Seven current Republican senators voted in 1997 to confirm Merrick Garland, a former Justice Department attorney who coordinated the prosecution in the Oklahoma City bombing case and was nominated by President Bill Clinton to the D.C. Circuit Court of Appeals: Sen. Orrin Hatch of Utah, Sen. Pat Roberts of Kansas, Sen. Dan Coats ofIndiana, Sen. Thad Cochran of Mississippi, Sen. Susan Collins of Maine, Sen. James Inhofe of Oklahoma, and Sen. John McCain of Arizona. Garland was confirmed by a 76–23 vote. All of the 23 “no” votes came from Republicans, and all were based “on whether there was even a need for an eleventh seat” on the D.C. Circuit (with a Democratic president in the White House), not Garland’s qualifications.
When President Obama nominated Judge Merrick Garland to fill the vacancy on the U.S. Supreme Court created by the death of Justice Antonin Scalia, Senate Majority Leader Mitch McConnell announced an unprecedented judicial “blockade” to obstruct the president’s nominee: there would be no confirmation hearings for President Obama’s nominee during the remainder of his term. “Give the people a choice in filling this vacancy,” he said. “The Senate will appropriately revisit the matter when it considers the qualifications of the nominee the next president nominates, whoever that may be.”
“This issue is not about any single nominee — it’s about the integrity of the Court,” McCain wrote in a statement. “With less than a year left in a lame-duck presidency and the long-term ideological balance of the Supreme Court at stake, I believe the American people must have a voice in the direction of the Supreme Court by electing a new president.”
McCain added another qualifier: “The last time the American people spoke, they elected a Republican majority to the Senate to act as a ‘check and balance’ on President Obama’s liberal agenda — a responsibility I cannot ignore. We must allow the people to play a role in selecting the next lifetime appointment to the Supreme Court.”
So even if a Democrat is elected president in November, possibly by a large electoral margin, should Republicans hold their majority in the Senate even by the slimmest of margins, McCain would resort to this line that the American people “elected a Republican majority to the Senate to act as a ‘check and balance’ on President Clinton’s liberal agenda” to continue his ideological “blockade” of a Supreme Court nominee, a presidential mandate be damned.
McCain took his position to the next logical extension on Monday. Think Progress reports, John McCain: Republicans will block anyone Clinton names to the Supreme Court:
[I]n a Monday interview with a Philadelphia radio host, Sen. John McCain (R-AZ) admitted that Republicans will continue to block anyone the next president nominates to the Supreme Court — at least if that president is Hillary Clinton.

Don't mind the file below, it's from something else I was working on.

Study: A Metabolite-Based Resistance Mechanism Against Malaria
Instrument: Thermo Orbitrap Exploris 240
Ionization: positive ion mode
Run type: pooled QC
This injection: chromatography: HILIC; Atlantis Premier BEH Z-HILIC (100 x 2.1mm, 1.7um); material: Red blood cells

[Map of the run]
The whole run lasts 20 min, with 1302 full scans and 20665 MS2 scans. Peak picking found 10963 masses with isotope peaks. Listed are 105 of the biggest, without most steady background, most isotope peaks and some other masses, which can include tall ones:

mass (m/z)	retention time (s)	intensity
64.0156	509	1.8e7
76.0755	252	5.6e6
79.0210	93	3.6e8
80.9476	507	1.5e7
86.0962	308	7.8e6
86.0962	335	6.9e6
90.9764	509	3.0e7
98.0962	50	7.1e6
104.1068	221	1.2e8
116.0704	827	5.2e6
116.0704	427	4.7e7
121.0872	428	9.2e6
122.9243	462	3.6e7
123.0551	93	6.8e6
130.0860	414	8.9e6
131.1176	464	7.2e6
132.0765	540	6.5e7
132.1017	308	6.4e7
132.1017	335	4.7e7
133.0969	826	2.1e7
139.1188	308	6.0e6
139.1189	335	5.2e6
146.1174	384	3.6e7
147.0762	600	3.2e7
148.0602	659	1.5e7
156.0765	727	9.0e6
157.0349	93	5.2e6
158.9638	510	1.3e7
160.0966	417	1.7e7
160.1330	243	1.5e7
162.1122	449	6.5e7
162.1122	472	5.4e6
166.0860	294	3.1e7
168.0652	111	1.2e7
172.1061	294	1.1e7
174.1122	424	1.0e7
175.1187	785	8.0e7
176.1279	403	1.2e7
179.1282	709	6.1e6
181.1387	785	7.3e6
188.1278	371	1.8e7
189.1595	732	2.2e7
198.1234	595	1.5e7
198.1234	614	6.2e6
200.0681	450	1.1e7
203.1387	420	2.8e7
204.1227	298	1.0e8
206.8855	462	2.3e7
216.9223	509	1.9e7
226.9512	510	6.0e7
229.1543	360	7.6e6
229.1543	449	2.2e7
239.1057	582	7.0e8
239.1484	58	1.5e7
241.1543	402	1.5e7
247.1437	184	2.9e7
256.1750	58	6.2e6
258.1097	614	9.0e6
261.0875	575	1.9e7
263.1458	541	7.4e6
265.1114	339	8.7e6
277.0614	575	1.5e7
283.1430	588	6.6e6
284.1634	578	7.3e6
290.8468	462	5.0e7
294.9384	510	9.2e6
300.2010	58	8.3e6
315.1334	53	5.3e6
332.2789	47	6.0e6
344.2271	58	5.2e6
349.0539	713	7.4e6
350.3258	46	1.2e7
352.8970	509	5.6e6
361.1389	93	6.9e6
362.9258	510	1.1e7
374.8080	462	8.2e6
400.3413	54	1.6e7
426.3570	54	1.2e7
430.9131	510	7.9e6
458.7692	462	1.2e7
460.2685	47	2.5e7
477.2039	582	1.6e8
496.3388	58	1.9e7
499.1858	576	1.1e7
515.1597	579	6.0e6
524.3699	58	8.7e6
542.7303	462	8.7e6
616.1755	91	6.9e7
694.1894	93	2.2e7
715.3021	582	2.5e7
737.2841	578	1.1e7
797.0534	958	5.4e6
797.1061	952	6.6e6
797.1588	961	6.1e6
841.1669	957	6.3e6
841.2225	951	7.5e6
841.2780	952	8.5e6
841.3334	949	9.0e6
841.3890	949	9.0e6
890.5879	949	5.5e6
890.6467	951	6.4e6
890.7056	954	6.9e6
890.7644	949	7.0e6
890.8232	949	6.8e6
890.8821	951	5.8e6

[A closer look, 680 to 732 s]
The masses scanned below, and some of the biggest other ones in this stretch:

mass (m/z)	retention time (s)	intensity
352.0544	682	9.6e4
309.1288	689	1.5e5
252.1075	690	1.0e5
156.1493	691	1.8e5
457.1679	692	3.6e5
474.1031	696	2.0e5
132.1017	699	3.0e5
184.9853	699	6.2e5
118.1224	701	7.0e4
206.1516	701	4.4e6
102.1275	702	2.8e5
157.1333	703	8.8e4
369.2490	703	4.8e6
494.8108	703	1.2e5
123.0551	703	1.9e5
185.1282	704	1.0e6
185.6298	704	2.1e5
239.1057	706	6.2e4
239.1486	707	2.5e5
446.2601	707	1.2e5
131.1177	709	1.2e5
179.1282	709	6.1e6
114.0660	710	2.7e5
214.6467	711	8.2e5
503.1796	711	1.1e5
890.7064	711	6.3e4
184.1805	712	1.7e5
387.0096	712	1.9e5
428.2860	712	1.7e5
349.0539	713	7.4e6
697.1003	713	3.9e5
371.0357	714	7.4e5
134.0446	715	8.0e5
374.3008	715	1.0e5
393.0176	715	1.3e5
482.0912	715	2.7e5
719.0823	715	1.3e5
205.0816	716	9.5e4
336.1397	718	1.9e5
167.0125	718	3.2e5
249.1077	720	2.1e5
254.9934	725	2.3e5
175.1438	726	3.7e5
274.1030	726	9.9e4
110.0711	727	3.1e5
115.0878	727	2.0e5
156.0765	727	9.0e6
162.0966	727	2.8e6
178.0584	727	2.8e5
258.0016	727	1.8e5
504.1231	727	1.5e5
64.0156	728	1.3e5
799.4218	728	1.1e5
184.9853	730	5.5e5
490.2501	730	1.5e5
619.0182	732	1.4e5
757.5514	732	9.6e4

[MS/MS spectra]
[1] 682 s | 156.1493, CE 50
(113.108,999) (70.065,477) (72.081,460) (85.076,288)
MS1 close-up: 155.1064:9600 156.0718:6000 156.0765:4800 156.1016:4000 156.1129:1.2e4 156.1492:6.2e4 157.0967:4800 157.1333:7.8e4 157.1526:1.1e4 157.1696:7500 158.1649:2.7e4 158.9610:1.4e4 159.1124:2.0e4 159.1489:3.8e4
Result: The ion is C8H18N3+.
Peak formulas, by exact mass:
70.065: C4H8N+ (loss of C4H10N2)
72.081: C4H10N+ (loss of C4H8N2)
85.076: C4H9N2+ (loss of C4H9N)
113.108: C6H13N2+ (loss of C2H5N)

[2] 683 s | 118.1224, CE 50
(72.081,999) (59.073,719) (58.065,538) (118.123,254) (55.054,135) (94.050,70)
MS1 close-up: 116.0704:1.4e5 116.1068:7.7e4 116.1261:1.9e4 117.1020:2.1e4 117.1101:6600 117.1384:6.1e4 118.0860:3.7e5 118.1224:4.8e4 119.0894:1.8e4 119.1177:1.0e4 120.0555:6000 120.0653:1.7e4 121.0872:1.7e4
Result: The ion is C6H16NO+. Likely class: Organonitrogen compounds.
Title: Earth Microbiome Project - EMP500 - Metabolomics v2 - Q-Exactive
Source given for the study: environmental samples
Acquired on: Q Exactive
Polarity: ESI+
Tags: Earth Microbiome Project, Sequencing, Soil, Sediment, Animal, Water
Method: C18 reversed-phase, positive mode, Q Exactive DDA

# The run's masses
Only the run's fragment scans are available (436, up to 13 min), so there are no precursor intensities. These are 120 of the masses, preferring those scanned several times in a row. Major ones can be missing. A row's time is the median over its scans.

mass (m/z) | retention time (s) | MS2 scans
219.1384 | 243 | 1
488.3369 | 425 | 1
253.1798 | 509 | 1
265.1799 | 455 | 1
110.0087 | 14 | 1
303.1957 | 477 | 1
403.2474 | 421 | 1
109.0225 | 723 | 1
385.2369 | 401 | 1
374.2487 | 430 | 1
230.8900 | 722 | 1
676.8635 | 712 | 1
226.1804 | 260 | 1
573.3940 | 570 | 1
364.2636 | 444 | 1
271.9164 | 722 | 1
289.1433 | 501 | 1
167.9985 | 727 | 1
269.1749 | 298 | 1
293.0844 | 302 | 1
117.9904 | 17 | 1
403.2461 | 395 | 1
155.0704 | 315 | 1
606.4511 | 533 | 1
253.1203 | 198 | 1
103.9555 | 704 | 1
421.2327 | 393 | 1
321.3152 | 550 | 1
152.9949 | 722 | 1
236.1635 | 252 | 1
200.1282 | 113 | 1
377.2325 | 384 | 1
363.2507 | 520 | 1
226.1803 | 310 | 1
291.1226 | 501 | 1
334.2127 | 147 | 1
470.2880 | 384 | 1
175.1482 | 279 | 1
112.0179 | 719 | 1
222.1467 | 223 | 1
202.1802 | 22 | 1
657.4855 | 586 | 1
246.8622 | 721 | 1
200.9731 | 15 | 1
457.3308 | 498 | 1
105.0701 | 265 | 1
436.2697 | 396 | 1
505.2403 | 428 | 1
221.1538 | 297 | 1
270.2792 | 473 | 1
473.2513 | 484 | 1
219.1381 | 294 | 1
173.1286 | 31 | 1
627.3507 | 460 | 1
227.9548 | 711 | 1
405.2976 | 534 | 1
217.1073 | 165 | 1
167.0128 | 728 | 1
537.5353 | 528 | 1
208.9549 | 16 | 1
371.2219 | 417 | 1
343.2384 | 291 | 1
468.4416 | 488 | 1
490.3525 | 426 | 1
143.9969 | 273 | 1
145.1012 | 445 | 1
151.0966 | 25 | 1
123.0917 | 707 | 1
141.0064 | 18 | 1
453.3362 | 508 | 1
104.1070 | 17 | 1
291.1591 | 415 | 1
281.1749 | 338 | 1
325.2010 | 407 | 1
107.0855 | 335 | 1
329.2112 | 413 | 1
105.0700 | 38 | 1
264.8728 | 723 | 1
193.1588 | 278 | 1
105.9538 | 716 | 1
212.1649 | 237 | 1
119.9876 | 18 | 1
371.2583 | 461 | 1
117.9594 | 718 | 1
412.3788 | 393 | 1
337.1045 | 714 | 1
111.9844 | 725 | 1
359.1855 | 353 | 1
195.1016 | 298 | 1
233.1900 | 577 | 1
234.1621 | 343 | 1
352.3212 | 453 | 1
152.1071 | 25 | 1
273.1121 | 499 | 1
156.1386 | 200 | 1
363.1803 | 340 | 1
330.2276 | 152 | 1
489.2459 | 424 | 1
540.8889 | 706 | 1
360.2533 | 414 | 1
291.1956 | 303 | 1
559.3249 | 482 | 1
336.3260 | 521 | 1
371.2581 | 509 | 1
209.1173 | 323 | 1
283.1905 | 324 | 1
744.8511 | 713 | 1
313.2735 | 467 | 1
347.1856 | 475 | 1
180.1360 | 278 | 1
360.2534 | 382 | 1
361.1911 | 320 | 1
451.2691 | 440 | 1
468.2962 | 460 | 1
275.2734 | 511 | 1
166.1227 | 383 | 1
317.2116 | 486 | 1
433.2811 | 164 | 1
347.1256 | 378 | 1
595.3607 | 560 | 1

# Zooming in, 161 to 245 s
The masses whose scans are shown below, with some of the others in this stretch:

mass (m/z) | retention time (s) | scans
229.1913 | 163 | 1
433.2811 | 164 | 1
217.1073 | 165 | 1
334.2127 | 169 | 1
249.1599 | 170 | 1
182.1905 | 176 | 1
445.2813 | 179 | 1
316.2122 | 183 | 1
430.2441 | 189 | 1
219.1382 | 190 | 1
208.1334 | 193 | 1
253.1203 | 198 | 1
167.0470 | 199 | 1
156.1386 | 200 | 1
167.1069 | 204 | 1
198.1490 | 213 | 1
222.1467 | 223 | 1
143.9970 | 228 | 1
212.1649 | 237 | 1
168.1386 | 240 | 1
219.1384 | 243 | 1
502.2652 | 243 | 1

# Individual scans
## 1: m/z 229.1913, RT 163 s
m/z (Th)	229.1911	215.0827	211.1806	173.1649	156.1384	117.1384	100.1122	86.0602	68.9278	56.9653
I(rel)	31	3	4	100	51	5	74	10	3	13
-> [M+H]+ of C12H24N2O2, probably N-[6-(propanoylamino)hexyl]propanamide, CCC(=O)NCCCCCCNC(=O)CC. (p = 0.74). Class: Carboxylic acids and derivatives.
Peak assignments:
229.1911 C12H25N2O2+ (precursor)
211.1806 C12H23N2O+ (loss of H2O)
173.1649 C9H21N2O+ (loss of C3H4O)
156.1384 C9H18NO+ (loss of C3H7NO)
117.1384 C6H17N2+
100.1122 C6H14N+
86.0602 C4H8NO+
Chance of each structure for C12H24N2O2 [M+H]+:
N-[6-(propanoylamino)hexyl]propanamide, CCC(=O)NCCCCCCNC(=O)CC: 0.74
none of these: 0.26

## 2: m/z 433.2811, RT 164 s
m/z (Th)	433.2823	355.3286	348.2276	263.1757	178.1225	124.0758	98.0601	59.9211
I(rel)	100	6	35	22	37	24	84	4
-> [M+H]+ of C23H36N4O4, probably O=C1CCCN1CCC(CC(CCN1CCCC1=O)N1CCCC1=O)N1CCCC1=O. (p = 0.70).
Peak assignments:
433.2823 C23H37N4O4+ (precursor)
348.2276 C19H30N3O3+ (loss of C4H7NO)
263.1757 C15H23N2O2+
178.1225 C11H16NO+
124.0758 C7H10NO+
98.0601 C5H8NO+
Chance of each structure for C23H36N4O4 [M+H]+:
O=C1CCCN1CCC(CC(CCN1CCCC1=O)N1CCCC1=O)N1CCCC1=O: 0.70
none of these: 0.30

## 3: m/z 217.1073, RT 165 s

“The strongest argument I can make” for why Pennsylvania voters should reelect Republican Sen. Pat Toomey, is that a Republican Senate can “ensure that there is not three places on the United States Supreme Court that will change this country for decades.”
After host Dom Giordano pressed McCain on how he can promise that Republicans will block Clinton’s appointees when they did not block President Obama’s appointment of Justice Sonia Sotomayor, McCain noted that a handful of Republicans did support Sotomayor. This time around, however, he says things will be different.
“I promise you that we will be united against any Supreme Court nominee that Hillary Clinton, if she were president, would put up,” McCain told Giordano. He added that “this is why we need the majority.”
The tactic that McCain is proposing is nothing less than an existential threat to the Supreme Court itself. Unlike elected officials, who wield legitimate power because they were elected by the people, federal judges cannot claim democratic legitimacy. Their legitimacy flows from their obedience to a written text and the knowledge that they were selected in a fair and constitutional process.
McCain, however, is effectively proposing that only Republicans should be allowed to choose Supreme Court justices. And, as McCain notes, two or even three more vacancies could open up on the Court during the next president’s term, as three current justices are quite elderly.
If those justices are replaced through the same legitimate process that every other justice has endured, then the Supreme Court retains the same legitimacy that it enjoyed before Scalia’s seat became vacant. But imagine a world where Scalia’s seat — and two others — remain vacant for five years (or more) because a Republican Senate refuses to confirm anyone named by [a Democratic] president.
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McCain, in other words, is threatening a very dark future if Republicans keep their Senate majority. He is threatening to intentionally trigger a constitutional crisis where a bench stripped of its legitimate authority tempts defiance from elected officials who’ve been empowered by the electorate to govern.